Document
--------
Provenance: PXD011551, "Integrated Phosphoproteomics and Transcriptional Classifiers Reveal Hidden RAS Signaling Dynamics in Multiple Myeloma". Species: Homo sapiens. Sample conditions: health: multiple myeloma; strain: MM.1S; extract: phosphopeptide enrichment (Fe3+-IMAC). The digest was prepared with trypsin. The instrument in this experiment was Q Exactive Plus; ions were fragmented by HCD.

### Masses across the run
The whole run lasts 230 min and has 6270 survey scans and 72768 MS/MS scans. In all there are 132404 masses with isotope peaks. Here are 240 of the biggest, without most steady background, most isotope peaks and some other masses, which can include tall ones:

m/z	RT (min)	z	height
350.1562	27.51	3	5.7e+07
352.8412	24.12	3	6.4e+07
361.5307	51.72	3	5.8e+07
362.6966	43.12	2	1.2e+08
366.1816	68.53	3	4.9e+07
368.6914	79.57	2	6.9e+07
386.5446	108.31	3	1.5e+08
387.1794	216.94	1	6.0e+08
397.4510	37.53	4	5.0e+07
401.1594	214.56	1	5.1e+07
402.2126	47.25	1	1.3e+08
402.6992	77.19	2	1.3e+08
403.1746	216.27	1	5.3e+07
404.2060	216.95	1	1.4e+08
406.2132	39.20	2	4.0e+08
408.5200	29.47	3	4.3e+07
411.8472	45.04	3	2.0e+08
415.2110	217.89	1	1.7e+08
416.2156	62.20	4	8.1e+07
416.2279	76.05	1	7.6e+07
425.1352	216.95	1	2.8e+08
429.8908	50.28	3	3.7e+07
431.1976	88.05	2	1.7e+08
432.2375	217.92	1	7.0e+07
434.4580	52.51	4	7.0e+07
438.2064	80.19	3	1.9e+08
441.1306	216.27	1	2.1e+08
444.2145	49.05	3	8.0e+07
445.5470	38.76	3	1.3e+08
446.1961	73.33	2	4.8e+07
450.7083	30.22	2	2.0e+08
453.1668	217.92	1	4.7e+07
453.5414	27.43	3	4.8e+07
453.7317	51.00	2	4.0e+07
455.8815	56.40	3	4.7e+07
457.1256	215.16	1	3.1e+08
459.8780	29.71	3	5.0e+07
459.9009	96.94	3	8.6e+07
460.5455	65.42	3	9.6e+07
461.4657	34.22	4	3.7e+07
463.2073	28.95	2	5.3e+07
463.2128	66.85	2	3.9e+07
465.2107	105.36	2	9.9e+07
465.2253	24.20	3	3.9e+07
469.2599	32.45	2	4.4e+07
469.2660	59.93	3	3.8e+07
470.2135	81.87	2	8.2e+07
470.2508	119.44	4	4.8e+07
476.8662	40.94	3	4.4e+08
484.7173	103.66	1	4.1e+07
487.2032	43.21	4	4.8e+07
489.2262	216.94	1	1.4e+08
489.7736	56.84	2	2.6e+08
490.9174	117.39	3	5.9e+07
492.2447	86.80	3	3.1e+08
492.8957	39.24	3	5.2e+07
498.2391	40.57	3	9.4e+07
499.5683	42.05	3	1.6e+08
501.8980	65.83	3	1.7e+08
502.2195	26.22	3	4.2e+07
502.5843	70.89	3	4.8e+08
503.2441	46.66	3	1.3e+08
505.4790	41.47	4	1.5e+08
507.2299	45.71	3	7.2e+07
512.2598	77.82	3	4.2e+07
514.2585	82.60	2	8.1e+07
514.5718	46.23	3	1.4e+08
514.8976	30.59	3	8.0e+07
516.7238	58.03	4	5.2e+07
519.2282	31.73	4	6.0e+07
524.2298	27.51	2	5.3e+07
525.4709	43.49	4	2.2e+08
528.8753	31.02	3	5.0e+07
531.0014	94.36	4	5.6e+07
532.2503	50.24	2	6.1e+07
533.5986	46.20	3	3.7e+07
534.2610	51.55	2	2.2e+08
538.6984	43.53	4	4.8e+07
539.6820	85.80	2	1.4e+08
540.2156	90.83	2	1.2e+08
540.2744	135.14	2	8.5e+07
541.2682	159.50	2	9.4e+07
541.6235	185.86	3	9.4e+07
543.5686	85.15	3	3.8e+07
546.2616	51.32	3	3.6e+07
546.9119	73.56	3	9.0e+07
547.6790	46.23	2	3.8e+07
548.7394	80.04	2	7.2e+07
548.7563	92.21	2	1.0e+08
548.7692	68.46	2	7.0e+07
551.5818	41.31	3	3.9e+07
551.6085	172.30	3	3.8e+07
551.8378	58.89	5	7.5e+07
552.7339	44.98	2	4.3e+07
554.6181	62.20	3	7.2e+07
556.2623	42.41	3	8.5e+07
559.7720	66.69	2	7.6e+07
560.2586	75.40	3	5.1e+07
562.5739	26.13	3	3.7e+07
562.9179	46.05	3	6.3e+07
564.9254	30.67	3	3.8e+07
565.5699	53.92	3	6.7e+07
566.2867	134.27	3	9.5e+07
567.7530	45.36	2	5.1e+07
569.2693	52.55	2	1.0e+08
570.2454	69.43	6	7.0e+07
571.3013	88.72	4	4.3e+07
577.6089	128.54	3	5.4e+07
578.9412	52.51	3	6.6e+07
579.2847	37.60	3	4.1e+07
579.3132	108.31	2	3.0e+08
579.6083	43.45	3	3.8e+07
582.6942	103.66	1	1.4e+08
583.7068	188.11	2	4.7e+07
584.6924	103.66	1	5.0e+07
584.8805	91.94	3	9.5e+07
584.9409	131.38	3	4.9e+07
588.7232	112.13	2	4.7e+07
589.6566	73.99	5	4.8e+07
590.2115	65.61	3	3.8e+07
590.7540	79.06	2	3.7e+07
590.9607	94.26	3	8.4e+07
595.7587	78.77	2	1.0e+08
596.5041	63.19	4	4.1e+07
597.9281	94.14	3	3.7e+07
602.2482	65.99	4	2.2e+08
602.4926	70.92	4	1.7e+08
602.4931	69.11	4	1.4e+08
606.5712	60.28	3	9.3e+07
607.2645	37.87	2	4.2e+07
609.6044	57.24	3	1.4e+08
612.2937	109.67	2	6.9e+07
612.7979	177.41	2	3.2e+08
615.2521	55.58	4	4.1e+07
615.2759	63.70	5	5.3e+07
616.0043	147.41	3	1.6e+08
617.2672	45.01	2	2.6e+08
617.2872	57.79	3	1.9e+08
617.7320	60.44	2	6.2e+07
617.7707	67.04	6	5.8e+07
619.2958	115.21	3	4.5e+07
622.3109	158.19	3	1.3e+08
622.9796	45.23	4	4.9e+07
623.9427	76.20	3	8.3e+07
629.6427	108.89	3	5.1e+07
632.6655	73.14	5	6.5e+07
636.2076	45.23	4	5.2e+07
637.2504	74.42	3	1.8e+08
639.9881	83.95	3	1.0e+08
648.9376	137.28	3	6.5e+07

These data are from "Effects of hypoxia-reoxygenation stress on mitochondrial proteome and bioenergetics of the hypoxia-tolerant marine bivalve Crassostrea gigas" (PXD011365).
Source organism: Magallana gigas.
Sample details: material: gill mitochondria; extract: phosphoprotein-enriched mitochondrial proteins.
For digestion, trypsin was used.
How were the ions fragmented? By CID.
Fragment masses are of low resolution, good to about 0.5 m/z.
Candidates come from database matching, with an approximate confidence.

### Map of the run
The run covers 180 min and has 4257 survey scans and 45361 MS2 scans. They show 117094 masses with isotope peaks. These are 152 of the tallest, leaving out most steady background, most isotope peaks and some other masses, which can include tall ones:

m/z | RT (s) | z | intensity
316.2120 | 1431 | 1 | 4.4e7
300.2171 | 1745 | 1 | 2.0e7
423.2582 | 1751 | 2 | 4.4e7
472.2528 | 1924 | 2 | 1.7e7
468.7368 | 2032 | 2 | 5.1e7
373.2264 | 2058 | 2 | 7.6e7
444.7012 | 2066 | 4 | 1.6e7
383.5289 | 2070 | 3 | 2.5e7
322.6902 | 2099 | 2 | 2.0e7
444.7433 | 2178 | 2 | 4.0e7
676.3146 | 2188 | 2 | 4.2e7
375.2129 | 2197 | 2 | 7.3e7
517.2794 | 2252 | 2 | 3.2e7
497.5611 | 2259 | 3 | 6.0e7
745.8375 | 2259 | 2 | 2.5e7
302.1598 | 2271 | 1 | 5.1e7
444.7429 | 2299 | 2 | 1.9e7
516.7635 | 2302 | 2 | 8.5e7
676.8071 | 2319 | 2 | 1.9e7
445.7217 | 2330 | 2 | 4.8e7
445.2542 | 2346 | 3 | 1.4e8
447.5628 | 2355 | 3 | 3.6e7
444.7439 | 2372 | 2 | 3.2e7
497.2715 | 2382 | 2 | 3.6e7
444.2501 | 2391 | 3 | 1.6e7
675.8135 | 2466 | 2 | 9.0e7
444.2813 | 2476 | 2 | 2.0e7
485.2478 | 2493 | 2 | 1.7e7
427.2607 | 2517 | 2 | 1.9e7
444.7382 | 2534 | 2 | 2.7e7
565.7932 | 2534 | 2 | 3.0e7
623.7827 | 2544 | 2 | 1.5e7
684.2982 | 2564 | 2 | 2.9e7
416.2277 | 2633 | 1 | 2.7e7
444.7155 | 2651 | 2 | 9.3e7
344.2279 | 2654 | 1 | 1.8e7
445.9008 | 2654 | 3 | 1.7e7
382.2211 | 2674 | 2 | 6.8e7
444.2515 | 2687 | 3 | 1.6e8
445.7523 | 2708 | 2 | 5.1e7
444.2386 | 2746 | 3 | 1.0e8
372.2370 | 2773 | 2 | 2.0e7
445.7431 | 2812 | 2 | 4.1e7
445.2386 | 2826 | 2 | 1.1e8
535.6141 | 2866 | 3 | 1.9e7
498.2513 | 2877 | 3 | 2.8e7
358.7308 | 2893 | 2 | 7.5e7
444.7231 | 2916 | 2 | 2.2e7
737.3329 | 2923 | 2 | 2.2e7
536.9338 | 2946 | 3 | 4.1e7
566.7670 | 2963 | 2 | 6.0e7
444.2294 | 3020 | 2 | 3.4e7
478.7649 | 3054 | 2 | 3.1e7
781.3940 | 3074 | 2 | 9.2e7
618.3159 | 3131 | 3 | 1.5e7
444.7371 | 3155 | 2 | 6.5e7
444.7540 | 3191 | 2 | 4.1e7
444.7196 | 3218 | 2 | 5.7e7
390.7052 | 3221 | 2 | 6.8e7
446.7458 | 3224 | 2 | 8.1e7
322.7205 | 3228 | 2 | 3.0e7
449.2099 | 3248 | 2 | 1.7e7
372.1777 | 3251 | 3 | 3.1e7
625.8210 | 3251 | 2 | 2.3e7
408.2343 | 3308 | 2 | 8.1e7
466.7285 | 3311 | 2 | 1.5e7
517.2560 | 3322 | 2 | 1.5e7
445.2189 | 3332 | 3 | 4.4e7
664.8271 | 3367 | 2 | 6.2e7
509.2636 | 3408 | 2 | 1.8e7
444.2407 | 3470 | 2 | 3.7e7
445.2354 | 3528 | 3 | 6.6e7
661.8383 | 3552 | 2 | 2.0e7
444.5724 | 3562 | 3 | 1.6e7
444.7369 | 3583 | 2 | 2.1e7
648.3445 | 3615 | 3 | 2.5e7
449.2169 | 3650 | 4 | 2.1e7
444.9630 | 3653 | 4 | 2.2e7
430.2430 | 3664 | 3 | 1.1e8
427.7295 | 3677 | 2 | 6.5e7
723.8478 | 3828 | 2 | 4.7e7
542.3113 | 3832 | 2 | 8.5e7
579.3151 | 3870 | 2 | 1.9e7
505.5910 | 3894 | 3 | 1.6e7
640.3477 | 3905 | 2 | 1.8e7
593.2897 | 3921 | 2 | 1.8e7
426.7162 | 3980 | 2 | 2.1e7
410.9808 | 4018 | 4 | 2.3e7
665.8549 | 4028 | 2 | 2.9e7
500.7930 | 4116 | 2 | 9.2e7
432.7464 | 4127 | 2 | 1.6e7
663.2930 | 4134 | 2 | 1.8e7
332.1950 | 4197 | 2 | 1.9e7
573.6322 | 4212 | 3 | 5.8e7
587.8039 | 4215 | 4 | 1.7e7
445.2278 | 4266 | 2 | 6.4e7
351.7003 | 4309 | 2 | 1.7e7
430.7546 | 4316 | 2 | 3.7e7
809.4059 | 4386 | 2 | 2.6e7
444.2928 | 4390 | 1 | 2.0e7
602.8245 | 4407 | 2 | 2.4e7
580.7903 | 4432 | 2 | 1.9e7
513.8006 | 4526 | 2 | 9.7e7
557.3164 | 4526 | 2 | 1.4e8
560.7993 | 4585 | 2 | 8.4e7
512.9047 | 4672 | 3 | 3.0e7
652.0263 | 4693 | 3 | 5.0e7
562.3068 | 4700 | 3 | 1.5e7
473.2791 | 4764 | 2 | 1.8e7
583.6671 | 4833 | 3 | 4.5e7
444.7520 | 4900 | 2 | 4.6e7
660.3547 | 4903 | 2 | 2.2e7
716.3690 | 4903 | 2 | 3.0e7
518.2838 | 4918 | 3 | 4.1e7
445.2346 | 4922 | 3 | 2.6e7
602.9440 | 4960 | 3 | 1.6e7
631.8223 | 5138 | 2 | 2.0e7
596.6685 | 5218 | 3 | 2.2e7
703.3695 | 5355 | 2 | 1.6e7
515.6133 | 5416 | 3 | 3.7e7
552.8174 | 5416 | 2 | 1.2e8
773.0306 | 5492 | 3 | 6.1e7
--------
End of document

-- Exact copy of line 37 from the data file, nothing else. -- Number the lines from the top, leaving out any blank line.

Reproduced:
453.5414	27.43	3	4.8e+07